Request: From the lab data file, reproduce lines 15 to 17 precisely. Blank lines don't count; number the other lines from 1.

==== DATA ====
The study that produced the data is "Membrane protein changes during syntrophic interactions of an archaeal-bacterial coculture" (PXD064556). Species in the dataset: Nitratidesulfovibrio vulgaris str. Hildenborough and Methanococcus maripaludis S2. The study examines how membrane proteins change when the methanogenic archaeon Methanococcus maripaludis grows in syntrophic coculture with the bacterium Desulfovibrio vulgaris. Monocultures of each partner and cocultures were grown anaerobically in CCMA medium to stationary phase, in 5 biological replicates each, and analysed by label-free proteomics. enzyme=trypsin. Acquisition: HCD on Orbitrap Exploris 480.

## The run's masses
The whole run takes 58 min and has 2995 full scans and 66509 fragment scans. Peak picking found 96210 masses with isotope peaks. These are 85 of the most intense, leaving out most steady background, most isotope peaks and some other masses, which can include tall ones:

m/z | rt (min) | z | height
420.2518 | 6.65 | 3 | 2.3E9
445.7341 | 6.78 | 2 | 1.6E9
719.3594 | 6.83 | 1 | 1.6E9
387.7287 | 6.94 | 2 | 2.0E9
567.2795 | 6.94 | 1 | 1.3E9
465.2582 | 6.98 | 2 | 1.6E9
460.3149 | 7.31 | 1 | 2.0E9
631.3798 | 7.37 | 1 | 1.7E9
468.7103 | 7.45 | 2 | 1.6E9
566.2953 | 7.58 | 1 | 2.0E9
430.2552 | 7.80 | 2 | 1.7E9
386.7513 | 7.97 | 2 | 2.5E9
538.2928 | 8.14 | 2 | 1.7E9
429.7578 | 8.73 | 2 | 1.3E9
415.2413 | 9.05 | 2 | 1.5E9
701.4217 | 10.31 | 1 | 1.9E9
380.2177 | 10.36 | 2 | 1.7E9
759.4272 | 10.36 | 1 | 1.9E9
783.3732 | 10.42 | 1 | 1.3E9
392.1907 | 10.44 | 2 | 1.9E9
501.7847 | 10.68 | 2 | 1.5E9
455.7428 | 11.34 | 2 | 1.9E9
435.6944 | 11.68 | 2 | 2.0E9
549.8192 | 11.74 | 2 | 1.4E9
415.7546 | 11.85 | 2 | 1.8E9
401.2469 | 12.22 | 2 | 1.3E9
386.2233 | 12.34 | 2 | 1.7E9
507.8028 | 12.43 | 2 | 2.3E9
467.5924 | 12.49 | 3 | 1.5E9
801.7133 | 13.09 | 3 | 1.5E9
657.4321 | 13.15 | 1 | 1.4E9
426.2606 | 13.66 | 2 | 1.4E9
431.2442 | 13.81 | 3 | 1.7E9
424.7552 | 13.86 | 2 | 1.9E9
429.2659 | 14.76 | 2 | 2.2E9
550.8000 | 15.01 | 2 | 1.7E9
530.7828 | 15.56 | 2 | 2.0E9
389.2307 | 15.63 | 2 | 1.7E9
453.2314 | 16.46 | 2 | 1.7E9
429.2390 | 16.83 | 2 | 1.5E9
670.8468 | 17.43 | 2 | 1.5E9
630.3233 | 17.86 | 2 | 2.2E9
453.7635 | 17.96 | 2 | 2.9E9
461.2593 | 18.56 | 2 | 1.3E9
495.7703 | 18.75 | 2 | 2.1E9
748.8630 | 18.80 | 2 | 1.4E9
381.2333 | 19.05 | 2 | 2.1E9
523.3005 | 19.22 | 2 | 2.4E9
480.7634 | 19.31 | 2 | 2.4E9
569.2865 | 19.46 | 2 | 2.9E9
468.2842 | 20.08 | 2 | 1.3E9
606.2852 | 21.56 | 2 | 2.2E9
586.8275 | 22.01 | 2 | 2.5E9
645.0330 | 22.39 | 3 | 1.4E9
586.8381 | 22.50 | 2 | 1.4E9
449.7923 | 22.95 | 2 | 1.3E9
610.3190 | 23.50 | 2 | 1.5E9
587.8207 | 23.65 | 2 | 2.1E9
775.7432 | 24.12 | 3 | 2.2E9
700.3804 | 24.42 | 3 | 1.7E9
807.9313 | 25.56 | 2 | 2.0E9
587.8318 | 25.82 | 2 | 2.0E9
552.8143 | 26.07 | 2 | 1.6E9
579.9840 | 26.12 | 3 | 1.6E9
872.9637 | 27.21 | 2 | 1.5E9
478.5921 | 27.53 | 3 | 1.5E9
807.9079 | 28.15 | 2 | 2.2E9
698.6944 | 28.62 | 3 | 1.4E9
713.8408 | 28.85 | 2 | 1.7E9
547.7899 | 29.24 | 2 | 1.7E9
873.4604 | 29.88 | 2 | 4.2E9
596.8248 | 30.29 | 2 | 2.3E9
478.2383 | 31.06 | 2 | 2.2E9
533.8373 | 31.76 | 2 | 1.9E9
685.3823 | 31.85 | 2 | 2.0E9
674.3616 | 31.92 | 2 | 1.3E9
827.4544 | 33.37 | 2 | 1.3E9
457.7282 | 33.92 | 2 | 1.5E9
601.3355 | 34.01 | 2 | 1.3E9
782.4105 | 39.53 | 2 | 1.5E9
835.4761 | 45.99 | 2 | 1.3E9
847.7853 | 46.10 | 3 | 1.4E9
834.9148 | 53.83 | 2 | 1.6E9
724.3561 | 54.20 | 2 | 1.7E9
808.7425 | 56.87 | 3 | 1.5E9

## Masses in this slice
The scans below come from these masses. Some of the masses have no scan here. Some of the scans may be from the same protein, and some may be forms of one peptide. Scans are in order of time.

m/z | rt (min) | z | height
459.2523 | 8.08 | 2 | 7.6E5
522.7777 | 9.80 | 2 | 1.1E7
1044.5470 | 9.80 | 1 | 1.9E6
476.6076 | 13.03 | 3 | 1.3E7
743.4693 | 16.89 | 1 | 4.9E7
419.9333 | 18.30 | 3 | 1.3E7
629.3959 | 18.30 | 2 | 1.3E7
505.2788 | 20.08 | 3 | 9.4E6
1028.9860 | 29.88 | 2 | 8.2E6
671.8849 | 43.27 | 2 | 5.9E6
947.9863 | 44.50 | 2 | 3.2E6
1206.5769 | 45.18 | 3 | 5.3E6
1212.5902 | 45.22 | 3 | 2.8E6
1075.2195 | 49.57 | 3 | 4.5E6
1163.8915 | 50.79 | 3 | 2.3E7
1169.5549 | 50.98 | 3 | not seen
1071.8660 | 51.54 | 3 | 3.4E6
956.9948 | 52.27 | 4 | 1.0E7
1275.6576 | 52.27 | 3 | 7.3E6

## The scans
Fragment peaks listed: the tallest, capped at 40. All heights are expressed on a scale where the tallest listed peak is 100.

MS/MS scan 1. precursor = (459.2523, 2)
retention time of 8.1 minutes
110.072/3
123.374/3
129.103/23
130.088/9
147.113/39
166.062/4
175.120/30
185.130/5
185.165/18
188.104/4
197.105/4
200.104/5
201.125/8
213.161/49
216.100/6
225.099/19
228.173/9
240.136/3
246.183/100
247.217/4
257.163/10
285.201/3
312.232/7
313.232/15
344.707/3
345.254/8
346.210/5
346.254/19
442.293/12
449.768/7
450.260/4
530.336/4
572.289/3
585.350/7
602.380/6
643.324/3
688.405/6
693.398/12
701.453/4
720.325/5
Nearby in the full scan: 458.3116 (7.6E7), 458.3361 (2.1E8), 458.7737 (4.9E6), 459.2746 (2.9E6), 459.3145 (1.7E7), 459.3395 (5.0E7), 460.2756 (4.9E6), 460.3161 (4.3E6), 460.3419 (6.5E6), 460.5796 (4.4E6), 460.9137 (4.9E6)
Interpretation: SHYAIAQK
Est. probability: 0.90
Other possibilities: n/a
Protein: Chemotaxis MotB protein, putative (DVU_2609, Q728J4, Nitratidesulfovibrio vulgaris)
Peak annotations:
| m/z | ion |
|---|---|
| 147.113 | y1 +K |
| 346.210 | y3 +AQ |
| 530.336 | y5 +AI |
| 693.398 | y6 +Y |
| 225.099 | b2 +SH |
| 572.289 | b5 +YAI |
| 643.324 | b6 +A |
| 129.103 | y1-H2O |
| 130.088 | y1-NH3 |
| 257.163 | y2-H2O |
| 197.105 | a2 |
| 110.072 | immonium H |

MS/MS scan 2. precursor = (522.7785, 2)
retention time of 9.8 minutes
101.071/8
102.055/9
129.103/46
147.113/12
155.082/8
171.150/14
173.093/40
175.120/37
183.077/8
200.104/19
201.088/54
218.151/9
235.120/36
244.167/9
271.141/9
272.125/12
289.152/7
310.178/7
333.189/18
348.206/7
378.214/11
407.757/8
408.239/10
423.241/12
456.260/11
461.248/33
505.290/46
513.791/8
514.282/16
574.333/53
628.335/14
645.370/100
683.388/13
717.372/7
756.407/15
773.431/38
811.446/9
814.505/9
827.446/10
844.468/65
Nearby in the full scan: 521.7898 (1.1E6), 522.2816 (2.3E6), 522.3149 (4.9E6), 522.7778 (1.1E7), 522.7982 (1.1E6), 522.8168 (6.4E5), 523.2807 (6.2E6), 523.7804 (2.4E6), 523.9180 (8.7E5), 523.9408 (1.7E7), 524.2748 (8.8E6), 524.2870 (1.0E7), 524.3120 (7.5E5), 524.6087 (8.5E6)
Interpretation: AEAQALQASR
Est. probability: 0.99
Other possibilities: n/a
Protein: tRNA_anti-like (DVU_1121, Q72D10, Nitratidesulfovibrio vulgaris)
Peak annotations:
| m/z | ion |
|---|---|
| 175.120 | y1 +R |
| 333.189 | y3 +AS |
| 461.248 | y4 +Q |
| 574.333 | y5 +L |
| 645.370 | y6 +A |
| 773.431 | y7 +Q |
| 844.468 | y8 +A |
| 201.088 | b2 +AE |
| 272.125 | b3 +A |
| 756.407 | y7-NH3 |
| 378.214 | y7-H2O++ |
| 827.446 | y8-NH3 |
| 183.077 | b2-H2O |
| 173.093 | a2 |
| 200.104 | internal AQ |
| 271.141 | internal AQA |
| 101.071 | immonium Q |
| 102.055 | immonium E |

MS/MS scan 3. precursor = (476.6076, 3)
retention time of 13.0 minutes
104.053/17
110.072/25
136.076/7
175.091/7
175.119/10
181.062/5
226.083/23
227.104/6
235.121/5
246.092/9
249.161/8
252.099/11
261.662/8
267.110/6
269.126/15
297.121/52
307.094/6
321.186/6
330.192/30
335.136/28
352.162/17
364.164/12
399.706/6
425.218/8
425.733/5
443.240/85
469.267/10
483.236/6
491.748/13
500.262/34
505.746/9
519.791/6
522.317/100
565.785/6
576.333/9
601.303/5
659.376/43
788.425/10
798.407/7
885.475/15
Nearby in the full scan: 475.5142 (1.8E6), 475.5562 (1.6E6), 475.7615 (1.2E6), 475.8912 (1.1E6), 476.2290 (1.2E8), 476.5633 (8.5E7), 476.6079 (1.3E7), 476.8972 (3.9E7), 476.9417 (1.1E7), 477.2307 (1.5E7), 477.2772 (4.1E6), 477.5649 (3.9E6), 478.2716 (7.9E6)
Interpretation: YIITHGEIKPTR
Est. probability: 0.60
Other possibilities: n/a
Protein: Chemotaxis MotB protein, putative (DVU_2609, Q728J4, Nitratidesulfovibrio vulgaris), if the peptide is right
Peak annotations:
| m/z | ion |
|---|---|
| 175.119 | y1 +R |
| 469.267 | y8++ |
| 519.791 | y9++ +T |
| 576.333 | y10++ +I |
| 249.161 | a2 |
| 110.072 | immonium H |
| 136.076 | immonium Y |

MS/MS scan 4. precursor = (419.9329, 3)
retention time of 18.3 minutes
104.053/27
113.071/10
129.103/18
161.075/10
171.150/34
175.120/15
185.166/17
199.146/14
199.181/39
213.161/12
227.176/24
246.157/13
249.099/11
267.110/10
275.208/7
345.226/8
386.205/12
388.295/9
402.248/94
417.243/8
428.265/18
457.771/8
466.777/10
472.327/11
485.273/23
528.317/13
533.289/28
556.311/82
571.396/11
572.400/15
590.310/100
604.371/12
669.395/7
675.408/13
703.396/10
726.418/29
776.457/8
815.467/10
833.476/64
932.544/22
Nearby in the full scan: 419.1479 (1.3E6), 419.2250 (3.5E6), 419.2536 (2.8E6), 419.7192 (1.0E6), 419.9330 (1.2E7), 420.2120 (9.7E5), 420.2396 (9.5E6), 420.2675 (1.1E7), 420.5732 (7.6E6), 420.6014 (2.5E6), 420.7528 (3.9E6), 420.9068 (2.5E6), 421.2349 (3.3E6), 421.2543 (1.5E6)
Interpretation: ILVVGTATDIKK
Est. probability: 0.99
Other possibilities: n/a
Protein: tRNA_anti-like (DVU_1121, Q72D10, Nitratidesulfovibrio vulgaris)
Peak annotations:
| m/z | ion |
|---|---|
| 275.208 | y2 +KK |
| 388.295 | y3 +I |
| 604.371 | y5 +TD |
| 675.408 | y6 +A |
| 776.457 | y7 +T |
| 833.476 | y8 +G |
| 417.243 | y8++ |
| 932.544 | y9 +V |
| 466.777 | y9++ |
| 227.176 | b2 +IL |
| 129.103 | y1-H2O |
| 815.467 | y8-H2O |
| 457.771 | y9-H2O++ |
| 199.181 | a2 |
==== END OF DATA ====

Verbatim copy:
430.2552 | 7.80 | 2 | 1.7E9
386.7513 | 7.97 | 2 | 2.5E9
538.2928 | 8.14 | 2 | 1.7E9